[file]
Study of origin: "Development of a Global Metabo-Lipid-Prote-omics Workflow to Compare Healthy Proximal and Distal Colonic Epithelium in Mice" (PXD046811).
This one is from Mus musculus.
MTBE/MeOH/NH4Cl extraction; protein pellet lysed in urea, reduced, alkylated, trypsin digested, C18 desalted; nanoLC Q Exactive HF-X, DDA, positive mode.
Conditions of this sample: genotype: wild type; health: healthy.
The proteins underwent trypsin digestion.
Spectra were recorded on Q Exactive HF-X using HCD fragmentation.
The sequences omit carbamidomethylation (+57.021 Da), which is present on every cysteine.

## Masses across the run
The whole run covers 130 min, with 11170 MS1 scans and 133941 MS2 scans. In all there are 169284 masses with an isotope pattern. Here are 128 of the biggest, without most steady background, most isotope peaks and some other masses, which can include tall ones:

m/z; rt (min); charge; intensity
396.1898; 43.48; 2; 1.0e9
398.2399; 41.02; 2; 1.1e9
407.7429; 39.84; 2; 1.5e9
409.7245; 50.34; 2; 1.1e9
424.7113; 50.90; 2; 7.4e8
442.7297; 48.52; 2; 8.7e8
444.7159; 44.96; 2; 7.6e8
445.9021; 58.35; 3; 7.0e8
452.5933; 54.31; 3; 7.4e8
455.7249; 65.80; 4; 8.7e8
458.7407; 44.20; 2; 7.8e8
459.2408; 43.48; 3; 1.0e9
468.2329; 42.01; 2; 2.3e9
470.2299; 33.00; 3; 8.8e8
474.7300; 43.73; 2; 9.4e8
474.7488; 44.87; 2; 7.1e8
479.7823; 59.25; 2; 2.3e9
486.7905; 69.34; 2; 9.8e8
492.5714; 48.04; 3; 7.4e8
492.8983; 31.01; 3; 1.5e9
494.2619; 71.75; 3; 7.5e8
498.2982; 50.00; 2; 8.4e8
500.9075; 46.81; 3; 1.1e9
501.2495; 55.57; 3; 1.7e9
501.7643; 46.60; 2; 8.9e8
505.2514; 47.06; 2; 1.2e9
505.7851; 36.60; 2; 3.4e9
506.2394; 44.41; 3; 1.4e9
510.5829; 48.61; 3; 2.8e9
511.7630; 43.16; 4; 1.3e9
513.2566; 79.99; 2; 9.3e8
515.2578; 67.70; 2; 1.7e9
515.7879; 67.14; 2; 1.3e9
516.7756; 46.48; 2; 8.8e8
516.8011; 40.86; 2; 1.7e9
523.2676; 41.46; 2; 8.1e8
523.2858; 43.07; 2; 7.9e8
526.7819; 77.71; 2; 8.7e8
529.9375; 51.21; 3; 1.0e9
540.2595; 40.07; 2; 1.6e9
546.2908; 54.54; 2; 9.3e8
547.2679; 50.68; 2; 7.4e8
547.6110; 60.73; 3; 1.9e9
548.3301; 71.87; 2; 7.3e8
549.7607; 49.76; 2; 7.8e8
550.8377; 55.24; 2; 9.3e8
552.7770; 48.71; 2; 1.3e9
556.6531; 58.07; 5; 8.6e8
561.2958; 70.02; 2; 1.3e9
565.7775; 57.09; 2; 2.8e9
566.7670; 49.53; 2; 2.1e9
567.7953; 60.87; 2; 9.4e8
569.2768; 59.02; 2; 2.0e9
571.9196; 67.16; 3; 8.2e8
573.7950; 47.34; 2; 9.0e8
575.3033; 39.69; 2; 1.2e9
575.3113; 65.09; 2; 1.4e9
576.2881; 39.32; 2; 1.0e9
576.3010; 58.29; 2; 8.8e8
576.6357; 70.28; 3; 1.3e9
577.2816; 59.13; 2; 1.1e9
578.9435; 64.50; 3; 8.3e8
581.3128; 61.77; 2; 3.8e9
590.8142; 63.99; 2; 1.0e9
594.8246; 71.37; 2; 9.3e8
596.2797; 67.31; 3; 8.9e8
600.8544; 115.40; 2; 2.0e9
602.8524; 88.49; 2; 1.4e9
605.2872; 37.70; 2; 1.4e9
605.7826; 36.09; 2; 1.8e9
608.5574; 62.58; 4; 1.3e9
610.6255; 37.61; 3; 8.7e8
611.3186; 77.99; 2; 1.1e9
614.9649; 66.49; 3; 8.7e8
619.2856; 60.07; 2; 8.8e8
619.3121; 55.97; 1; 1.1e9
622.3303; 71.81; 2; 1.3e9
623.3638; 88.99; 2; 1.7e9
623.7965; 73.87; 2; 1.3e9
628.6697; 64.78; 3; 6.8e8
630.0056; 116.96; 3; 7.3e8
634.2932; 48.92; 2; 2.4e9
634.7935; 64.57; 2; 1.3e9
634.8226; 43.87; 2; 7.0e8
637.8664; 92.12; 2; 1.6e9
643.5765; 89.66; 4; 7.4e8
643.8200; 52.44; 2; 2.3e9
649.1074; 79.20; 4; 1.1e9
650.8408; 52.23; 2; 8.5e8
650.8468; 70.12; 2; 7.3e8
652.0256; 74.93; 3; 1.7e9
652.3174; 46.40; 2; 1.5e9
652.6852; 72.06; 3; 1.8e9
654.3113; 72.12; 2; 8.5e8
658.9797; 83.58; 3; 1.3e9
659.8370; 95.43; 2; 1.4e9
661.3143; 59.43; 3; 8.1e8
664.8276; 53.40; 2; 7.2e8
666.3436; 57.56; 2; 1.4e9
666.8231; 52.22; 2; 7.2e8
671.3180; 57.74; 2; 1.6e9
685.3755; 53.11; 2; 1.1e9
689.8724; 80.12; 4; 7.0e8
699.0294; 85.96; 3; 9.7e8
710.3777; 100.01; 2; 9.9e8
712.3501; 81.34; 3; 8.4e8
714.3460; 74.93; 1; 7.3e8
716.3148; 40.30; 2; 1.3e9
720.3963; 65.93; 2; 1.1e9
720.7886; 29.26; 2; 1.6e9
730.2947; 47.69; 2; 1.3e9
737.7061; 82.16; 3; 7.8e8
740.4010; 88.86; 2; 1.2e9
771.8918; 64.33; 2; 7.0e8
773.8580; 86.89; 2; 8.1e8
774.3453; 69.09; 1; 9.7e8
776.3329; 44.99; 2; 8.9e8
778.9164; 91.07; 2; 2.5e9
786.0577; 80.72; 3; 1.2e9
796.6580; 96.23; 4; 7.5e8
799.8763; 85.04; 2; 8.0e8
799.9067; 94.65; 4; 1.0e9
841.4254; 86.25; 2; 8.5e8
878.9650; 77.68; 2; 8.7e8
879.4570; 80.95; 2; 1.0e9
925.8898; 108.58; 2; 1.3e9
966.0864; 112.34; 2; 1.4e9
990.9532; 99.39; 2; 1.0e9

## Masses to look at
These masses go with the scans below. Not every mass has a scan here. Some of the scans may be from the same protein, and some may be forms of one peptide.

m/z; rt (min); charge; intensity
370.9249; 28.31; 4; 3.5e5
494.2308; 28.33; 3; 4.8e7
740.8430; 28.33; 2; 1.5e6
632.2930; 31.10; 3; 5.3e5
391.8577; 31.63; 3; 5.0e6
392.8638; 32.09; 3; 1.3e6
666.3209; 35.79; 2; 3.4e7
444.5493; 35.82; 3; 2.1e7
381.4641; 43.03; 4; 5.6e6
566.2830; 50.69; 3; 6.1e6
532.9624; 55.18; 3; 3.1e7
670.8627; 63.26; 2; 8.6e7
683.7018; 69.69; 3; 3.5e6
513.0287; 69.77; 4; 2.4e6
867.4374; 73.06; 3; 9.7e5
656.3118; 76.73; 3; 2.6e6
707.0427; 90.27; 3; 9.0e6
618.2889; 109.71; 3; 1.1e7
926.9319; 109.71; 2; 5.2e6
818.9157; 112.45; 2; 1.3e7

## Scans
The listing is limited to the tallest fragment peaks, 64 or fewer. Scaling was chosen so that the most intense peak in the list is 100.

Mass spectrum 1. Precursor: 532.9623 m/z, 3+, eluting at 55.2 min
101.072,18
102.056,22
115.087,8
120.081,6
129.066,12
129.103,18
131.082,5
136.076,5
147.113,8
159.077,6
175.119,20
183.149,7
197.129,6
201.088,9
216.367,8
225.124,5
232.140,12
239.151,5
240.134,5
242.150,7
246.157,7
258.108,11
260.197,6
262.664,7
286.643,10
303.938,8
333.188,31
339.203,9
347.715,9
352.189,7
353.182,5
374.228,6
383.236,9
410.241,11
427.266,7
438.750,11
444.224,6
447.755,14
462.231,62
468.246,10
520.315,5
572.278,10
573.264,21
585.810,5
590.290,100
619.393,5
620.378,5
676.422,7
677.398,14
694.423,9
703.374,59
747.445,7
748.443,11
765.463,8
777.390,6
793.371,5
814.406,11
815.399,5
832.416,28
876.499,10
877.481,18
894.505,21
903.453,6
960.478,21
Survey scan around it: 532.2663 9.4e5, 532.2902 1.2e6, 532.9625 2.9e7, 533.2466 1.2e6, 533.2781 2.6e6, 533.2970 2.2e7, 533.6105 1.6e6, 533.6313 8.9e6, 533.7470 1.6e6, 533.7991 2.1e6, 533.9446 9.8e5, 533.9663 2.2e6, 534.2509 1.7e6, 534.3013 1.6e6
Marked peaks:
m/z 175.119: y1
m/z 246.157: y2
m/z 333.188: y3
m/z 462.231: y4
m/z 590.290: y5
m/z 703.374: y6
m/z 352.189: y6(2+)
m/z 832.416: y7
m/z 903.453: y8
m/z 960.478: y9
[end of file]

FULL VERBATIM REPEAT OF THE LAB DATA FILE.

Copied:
Study of origin: "Development of a Global Metabo-Lipid-Prote-omics Workflow to Compare Healthy Proximal and Distal Colonic Epithelium in Mice" (PXD046811).
This one is from Mus musculus.
MTBE/MeOH/NH4Cl extraction; protein pellet lysed in urea, reduced, alkylated, trypsin digested, C18 desalted; nanoLC Q Exactive HF-X, DDA, positive mode.
Conditions of this sample: genotype: wild type; health: healthy.
The proteins underwent trypsin digestion.
Spectra were recorded on Q Exactive HF-X using HCD fragmentation.
The sequences omit carbamidomethylation (+57.021 Da), which is present on every cysteine.

## Masses across the run
The whole run covers 130 min, with 11170 MS1 scans and 133941 MS2 scans. In all there are 169284 masses with an isotope pattern. Here are 128 of the biggest, without most steady background, most isotope peaks and some other masses, which can include tall ones:

m/z; rt (min); charge; intensity
396.1898; 43.48; 2; 1.0e9
398.2399; 41.02; 2; 1.1e9
407.7429; 39.84; 2; 1.5e9
409.7245; 50.34; 2; 1.1e9
424.7113; 50.90; 2; 7.4e8
442.7297; 48.52; 2; 8.7e8
444.7159; 44.96; 2; 7.6e8
445.9021; 58.35; 3; 7.0e8
452.5933; 54.31; 3; 7.4e8
455.7249; 65.80; 4; 8.7e8
458.7407; 44.20; 2; 7.8e8
459.2408; 43.48; 3; 1.0e9
468.2329; 42.01; 2; 2.3e9
470.2299; 33.00; 3; 8.8e8
474.7300; 43.73; 2; 9.4e8
474.7488; 44.87; 2; 7.1e8
479.7823; 59.25; 2; 2.3e9
486.7905; 69.34; 2; 9.8e8
492.5714; 48.04; 3; 7.4e8
492.8983; 31.01; 3; 1.5e9
494.2619; 71.75; 3; 7.5e8
498.2982; 50.00; 2; 8.4e8
500.9075; 46.81; 3; 1.1e9
501.2495; 55.57; 3; 1.7e9
501.7643; 46.60; 2; 8.9e8
505.2514; 47.06; 2; 1.2e9
505.7851; 36.60; 2; 3.4e9
506.2394; 44.41; 3; 1.4e9
510.5829; 48.61; 3; 2.8e9
511.7630; 43.16; 4; 1.3e9
513.2566; 79.99; 2; 9.3e8
515.2578; 67.70; 2; 1.7e9
515.7879; 67.14; 2; 1.3e9
516.7756; 46.48; 2; 8.8e8
516.8011; 40.86; 2; 1.7e9
523.2676; 41.46; 2; 8.1e8
523.2858; 43.07; 2; 7.9e8
526.7819; 77.71; 2; 8.7e8
529.9375; 51.21; 3; 1.0e9
540.2595; 40.07; 2; 1.6e9
546.2908; 54.54; 2; 9.3e8
547.2679; 50.68; 2; 7.4e8
547.6110; 60.73; 3; 1.9e9
548.3301; 71.87; 2; 7.3e8
549.7607; 49.76; 2; 7.8e8
550.8377; 55.24; 2; 9.3e8
552.7770; 48.71; 2; 1.3e9
556.6531; 58.07; 5; 8.6e8
561.2958; 70.02; 2; 1.3e9
565.7775; 57.09; 2; 2.8e9
566.7670; 49.53; 2; 2.1e9
567.7953; 60.87; 2; 9.4e8
569.2768; 59.02; 2; 2.0e9
571.9196; 67.16; 3; 8.2e8
573.7950; 47.34; 2; 9.0e8
575.3033; 39.69; 2; 1.2e9
575.3113; 65.09; 2; 1.4e9
576.2881; 39.32; 2; 1.0e9
576.3010; 58.29; 2; 8.8e8
576.6357; 70.28; 3; 1.3e9
577.2816; 59.13; 2; 1.1e9
578.9435; 64.50; 3; 8.3e8
581.3128; 61.77; 2; 3.8e9
590.8142; 63.99; 2; 1.0e9
594.8246; 71.37; 2; 9.3e8
596.2797; 67.31; 3; 8.9e8
600.8544; 115.40; 2; 2.0e9
602.8524; 88.49; 2; 1.4e9
605.2872; 37.70; 2; 1.4e9
605.7826; 36.09; 2; 1.8e9
608.5574; 62.58; 4; 1.3e9
610.6255; 37.61; 3; 8.7e8
611.3186; 77.99; 2; 1.1e9
614.9649; 66.49; 3; 8.7e8
619.2856; 60.07; 2; 8.8e8
619.3121; 55.97; 1; 1.1e9
622.3303; 71.81; 2; 1.3e9
623.3638; 88.99; 2; 1.7e9
623.7965; 73.87; 2; 1.3e9
628.6697; 64.78; 3; 6.8e8
630.0056; 116.96; 3; 7.3e8
634.2932; 48.92; 2; 2.4e9
634.7935; 64.57; 2; 1.3e9
634.8226; 43.87; 2; 7.0e8
637.8664; 92.12; 2; 1.6e9
643.5765; 89.66; 4; 7.4e8
643.8200; 52.44; 2; 2.3e9
649.1074; 79.20; 4; 1.1e9
650.8408; 52.23; 2; 8.5e8
650.8468; 70.12; 2; 7.3e8
652.0256; 74.93; 3; 1.7e9
652.3174; 46.40; 2; 1.5e9
652.6852; 72.06; 3; 1.8e9
654.3113; 72.12; 2; 8.5e8
658.9797; 83.58; 3; 1.3e9
659.8370; 95.43; 2; 1.4e9
661.3143; 59.43; 3; 8.1e8
664.8276; 53.40; 2; 7.2e8
666.3436; 57.56; 2; 1.4e9
666.8231; 52.22; 2; 7.2e8
671.3180; 57.74; 2; 1.6e9
685.3755; 53.11; 2; 1.1e9
689.8724; 80.12; 4; 7.0e8
699.0294; 85.96; 3; 9.7e8
710.3777; 100.01; 2; 9.9e8
712.3501; 81.34; 3; 8.4e8
714.3460; 74.93; 1; 7.3e8
716.3148; 40.30; 2; 1.3e9
720.3963; 65.93; 2; 1.1e9
720.7886; 29.26; 2; 1.6e9
730.2947; 47.69; 2; 1.3e9
737.7061; 82.16; 3; 7.8e8
740.4010; 88.86; 2; 1.2e9
771.8918; 64.33; 2; 7.0e8
773.8580; 86.89; 2; 8.1e8
774.3453; 69.09; 1; 9.7e8
776.3329; 44.99; 2; 8.9e8
778.9164; 91.07; 2; 2.5e9
786.0577; 80.72; 3; 1.2e9
796.6580; 96.23; 4; 7.5e8
799.8763; 85.04; 2; 8.0e8
799.9067; 94.65; 4; 1.0e9
841.4254; 86.25; 2; 8.5e8
878.9650; 77.68; 2; 8.7e8
879.4570; 80.95; 2; 1.0e9
925.8898; 108.58; 2; 1.3e9
966.0864; 112.34; 2; 1.4e9
990.9532; 99.39; 2; 1.0e9

## Masses to look at
These masses go with the scans below. Not every mass has a scan here. Some of the scans may be from the same protein, and some may be forms of one peptide.

m/z; rt (min); charge; intensity
370.9249; 28.31; 4; 3.5e5
494.2308; 28.33; 3; 4.8e7
740.8430; 28.33; 2; 1.5e6
632.2930; 31.10; 3; 5.3e5
391.8577; 31.63; 3; 5.0e6
392.8638; 32.09; 3; 1.3e6
666.3209; 35.79; 2; 3.4e7
444.5493; 35.82; 3; 2.1e7
381.4641; 43.03; 4; 5.6e6
566.2830; 50.69; 3; 6.1e6
532.9624; 55.18; 3; 3.1e7
670.8627; 63.26; 2; 8.6e7
683.7018; 69.69; 3; 3.5e6
513.0287; 69.77; 4; 2.4e6
867.4374; 73.06; 3; 9.7e5
656.3118; 76.73; 3; 2.6e6
707.0427; 90.27; 3; 9.0e6
618.2889; 109.71; 3; 1.1e7
926.9319; 109.71; 2; 5.2e6
818.9157; 112.45; 2; 1.3e7

## Scans
The listing is limited to the tallest fragment peaks, 64 or fewer. Scaling was chosen so that the most intense peak in the list is 100.

Mass spectrum 1. Precursor: 532.9623 m/z, 3+, eluting at 55.2 min
101.072,18
102.056,22
115.087,8
120.081,6
129.066,12
129.103,18
131.082,5
136.076,5
147.113,8
159.077,6
175.119,20
183.149,7
197.129,6
201.088,9
216.367,8
225.124,5
232.140,12
239.151,5
240.134,5
242.150,7
246.157,7
258.108,11
260.197,6
262.664,7
286.643,10
303.938,8
333.188,31
339.203,9
347.715,9
352.189,7
353.182,5
374.228,6
383.236,9
410.241,11
427.266,7
438.750,11
444.224,6
447.755,14
462.231,62
468.246,10
520.315,5
572.278,10
573.264,21
585.810,5
590.290,100
619.393,5
620.378,5
676.422,7
677.398,14
694.423,9
703.374,59
747.445,7
748.443,11
765.463,8
777.390,6
793.371,5
814.406,11
815.399,5
832.416,28
876.499,10
877.481,18
894.505,21
903.453,6
960.478,21
Survey scan around it: 532.2663 9.4e5, 532.2902 1.2e6, 532.9625 2.9e7, 533.2466 1.2e6, 533.2781 2.6e6, 533.2970 2.2e7, 533.6105 1.6e6, 533.6313 8.9e6, 533.7470 1.6e6, 533.7991 2.1e6, 533.9446 9.8e5, 533.9663 2.2e6, 534.2509 1.7e6, 534.3013 1.6e6
Marked peaks:
m/z 175.119: y1
m/z 246.157: y2
m/z 333.188: y3
m/z 462.231: y4
m/z 590.290: y5
m/z 703.374: y6
m/z 352.189: y6(2+)
m/z 832.416: y7
m/z 903.453: y8
m/z 960.478: y9